Senate Majority Leader chuck schumer promised that the Senate would continue its momentum on the judges.
“Senate Democrats are committed to restoring balance to the federal justice system with professionally and personally diverse judges,” he said in a statement. “With two more years of a Democratic majority in the Senate, we will build on our historic pace of judicial confirmations and ensure the federal bench better reflects America’s diversity.”
Biden’s pace of court confirmation has been broadly comparable to that of former President Donald Trump. So far, Democrats have confirmed 84 justices, have 57 pending judicial nominees and 117 advertised vacancies. Now the party won’t have to scramble to confirm more Justice Biden in the next session of lame ducks.
Democrats head into December’s Senate runoff in Georgia, no longer needing to win to claim a majority. But having 51 seats — instead of two more years of a 50-50 Senate — would make a significant difference. This even split of the past two years has required Democrats to maintain perfect attendance in order to pass their party signing priorities and secure confirmation of Biden’s nominees.
The threadbare 50-50 majority also meant committees had an even number of Democrats and Republicans, requiring GOP attendance to advance on nominees and forcing Democrats to take additional procedural action in the Senate if a committee blocked a nomination. If the senator Raphael Warnock (D-Ga.) retains its seat in Georgia, Democrats will be able to remove nominees from the committee with a majority.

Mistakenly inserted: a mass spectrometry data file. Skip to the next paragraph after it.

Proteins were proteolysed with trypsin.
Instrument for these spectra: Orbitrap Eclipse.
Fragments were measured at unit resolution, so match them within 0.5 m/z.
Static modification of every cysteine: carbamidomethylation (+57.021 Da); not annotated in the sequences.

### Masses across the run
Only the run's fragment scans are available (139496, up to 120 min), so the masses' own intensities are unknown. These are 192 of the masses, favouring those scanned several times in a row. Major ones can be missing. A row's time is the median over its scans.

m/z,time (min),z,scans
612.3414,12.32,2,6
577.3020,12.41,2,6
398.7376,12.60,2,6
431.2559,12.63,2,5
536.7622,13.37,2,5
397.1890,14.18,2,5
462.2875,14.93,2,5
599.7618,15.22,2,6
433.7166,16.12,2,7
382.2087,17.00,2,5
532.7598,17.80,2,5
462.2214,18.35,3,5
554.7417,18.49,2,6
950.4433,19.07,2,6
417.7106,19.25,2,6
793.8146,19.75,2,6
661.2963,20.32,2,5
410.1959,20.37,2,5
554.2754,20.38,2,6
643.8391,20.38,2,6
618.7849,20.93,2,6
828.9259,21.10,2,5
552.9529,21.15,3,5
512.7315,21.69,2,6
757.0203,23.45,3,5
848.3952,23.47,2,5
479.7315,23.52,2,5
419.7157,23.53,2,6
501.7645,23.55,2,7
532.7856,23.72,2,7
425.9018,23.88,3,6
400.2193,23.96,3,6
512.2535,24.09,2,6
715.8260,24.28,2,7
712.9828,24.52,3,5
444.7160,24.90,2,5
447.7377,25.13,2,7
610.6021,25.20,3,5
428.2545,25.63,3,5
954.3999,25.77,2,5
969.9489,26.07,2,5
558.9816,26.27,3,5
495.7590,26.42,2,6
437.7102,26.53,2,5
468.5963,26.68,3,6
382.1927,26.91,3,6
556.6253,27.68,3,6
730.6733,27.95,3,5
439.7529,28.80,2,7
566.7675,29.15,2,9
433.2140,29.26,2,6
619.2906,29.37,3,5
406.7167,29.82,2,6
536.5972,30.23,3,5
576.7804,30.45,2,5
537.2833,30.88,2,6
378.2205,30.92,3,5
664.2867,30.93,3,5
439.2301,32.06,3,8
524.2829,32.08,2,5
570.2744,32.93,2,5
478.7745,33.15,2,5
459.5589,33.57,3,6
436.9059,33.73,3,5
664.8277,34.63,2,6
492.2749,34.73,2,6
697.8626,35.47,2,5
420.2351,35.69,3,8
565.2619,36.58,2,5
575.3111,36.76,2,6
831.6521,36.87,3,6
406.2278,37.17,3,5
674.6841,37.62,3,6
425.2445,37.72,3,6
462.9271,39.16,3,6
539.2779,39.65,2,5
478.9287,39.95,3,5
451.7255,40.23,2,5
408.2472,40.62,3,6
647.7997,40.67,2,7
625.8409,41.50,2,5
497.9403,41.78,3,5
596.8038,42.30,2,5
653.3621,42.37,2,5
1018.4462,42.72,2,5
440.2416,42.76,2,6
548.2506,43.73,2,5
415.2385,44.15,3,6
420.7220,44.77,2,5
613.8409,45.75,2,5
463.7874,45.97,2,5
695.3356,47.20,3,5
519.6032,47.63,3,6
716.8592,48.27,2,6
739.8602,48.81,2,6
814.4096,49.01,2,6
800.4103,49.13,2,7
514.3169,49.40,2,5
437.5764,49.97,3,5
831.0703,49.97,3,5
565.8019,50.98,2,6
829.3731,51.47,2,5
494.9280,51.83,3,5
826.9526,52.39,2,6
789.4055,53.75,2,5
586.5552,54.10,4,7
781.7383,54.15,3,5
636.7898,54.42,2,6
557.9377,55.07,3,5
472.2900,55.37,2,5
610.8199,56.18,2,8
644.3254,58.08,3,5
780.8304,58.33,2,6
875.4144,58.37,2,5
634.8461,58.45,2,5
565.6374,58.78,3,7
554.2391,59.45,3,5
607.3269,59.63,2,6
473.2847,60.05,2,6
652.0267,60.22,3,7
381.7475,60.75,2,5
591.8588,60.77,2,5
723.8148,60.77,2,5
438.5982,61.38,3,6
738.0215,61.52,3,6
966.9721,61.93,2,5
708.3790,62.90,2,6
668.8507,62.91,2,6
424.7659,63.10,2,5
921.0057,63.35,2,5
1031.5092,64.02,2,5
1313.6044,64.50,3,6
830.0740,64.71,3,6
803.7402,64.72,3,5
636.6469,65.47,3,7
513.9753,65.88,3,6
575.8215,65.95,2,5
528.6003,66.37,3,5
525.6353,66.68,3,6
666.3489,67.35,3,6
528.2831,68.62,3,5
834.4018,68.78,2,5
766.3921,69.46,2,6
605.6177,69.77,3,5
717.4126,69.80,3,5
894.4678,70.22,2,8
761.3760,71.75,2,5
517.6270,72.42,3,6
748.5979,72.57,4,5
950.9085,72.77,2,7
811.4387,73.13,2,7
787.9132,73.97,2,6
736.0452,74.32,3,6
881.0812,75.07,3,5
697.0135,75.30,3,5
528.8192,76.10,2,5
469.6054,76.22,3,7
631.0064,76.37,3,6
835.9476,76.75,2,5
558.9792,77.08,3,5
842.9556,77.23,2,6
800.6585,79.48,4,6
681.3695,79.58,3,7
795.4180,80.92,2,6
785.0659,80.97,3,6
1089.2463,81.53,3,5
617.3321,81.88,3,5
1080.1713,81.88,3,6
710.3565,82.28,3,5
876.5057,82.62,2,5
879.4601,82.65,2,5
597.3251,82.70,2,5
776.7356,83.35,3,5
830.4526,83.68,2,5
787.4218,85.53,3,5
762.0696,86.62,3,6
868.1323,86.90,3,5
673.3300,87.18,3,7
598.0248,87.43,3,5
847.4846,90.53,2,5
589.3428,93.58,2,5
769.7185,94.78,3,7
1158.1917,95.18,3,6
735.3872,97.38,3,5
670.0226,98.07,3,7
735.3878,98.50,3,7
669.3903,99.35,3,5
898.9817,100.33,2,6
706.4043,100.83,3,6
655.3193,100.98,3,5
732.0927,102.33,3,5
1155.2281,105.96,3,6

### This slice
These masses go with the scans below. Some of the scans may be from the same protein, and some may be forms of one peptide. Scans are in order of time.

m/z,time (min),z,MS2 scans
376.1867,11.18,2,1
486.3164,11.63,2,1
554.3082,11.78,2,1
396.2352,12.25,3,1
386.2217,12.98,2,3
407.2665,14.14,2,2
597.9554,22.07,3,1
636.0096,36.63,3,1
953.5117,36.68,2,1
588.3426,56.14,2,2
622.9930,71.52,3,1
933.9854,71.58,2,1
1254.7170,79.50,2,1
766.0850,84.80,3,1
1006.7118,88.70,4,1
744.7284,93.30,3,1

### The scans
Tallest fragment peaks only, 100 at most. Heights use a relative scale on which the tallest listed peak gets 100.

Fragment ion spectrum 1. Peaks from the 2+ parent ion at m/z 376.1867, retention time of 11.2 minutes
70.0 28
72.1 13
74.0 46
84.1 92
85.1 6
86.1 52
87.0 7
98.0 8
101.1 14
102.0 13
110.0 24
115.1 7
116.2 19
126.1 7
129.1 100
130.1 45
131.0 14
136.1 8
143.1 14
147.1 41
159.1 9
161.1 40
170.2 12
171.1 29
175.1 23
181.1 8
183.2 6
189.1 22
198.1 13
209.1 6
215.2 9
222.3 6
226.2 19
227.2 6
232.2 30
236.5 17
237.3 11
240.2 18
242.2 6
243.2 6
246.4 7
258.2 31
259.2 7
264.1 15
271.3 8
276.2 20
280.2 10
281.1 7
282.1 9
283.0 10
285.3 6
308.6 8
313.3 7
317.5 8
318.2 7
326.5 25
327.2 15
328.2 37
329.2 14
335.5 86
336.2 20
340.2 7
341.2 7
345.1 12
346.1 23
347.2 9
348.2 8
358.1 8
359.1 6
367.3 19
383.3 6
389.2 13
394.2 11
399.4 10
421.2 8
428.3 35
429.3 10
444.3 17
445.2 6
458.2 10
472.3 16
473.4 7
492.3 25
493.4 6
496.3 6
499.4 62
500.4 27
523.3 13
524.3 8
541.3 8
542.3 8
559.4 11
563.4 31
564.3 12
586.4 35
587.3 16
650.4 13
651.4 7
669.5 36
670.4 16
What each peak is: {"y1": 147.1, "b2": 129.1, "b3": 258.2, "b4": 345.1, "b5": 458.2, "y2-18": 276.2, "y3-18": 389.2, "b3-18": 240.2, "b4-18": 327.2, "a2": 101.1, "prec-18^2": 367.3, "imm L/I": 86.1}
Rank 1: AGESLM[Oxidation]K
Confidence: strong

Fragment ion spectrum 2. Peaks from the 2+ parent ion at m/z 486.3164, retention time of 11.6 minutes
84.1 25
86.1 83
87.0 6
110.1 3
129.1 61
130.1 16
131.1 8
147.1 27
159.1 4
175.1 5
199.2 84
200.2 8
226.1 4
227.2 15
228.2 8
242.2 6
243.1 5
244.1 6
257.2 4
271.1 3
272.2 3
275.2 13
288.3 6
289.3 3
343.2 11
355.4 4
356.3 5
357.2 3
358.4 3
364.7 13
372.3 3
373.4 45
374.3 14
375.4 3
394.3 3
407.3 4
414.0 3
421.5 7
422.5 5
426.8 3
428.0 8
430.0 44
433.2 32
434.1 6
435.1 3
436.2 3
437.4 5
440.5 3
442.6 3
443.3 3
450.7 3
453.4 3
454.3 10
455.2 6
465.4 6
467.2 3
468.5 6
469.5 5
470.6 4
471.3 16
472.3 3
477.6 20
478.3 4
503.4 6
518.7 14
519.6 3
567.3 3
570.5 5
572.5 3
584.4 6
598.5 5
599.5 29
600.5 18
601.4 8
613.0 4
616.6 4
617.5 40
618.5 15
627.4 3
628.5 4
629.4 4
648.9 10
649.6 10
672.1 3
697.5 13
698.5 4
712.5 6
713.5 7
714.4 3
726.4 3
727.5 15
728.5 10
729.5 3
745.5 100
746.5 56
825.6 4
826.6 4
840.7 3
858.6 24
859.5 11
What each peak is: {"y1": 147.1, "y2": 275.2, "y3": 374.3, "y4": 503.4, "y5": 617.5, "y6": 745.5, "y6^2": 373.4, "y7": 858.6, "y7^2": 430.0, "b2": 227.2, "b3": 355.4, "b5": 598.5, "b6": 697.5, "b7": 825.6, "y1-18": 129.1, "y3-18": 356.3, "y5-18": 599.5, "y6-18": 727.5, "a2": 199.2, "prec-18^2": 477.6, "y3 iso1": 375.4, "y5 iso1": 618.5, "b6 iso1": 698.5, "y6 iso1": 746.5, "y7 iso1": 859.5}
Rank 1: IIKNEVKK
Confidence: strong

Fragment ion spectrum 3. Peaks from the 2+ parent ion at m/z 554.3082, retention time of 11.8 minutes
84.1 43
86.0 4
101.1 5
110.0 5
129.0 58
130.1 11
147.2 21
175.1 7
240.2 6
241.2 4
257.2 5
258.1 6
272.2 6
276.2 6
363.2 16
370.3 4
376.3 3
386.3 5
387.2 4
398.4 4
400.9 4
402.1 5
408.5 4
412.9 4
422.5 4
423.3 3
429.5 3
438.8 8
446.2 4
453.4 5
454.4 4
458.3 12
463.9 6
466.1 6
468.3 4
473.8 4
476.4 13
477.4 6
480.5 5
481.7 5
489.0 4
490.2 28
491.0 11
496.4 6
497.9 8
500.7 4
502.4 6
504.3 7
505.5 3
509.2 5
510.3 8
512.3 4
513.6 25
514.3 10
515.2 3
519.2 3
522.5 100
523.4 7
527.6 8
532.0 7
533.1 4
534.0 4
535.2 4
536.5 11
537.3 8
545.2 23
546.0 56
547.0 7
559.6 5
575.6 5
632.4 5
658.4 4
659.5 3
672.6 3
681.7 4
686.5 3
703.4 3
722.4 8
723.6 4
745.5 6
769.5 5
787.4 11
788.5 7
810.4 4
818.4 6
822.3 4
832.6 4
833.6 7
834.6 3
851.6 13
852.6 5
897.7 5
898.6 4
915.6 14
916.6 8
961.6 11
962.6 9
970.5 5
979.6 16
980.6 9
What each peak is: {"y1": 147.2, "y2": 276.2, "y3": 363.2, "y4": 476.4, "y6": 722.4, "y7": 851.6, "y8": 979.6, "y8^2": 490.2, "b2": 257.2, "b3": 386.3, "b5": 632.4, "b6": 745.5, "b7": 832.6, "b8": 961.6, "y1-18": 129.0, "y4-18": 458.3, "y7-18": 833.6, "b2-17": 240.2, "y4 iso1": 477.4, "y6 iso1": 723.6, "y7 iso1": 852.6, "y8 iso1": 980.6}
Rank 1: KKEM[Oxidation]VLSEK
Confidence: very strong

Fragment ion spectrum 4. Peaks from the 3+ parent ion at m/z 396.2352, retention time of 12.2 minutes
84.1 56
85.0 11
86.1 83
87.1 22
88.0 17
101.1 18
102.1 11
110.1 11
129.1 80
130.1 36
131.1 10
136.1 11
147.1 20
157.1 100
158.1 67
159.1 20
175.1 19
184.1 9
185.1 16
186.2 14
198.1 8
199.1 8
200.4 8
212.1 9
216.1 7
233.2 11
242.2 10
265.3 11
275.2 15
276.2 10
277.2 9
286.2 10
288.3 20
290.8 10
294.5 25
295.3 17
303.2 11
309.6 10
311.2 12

The extra seat would also bolster Democrats’ majority heading into 2024, where they face a tougher map.
Sen. Brian Schatz (D-Hawaii) was relieved that the party was assured of remaining in Democratic hands, with or without Georgia.
“That means we can confirm the judges and other Biden nominees. It means we can continue to work on the climate,” he said. “That means at least one room will be run by adults.”
Democratic control of the Senate will also mean fewer oversight hearings of the Biden administration, which Senate Republicans have pledged to do ahead of the election. And if Republicans retake the House, the Senate can unilaterally block the party’s online messaging bills.
A divided government, of course, will also likely mean more legislative gridlock.
Next year, the Democratic majority will also play an important role in determining how the party handles the next session of the lame duck, particularly when it comes to reaching an agreement with Republicans on a program of broader expenditure for the end of the year. The pressure to confirm as many nominees as possible will diminish. And a push by more Democratic senators to tackle the debt ceiling is now looming.
In a Editorial from the New York Times, Sen. Elizabeth Warren has called for raising the debt ceiling when the Senate returns to “stop Republicans from holding our economy hostage next year.” She added, “Democrats should be aggressive in putting Republicans on the defensive, emphasizing why they’re blocking much-needed initiatives to help Americans.”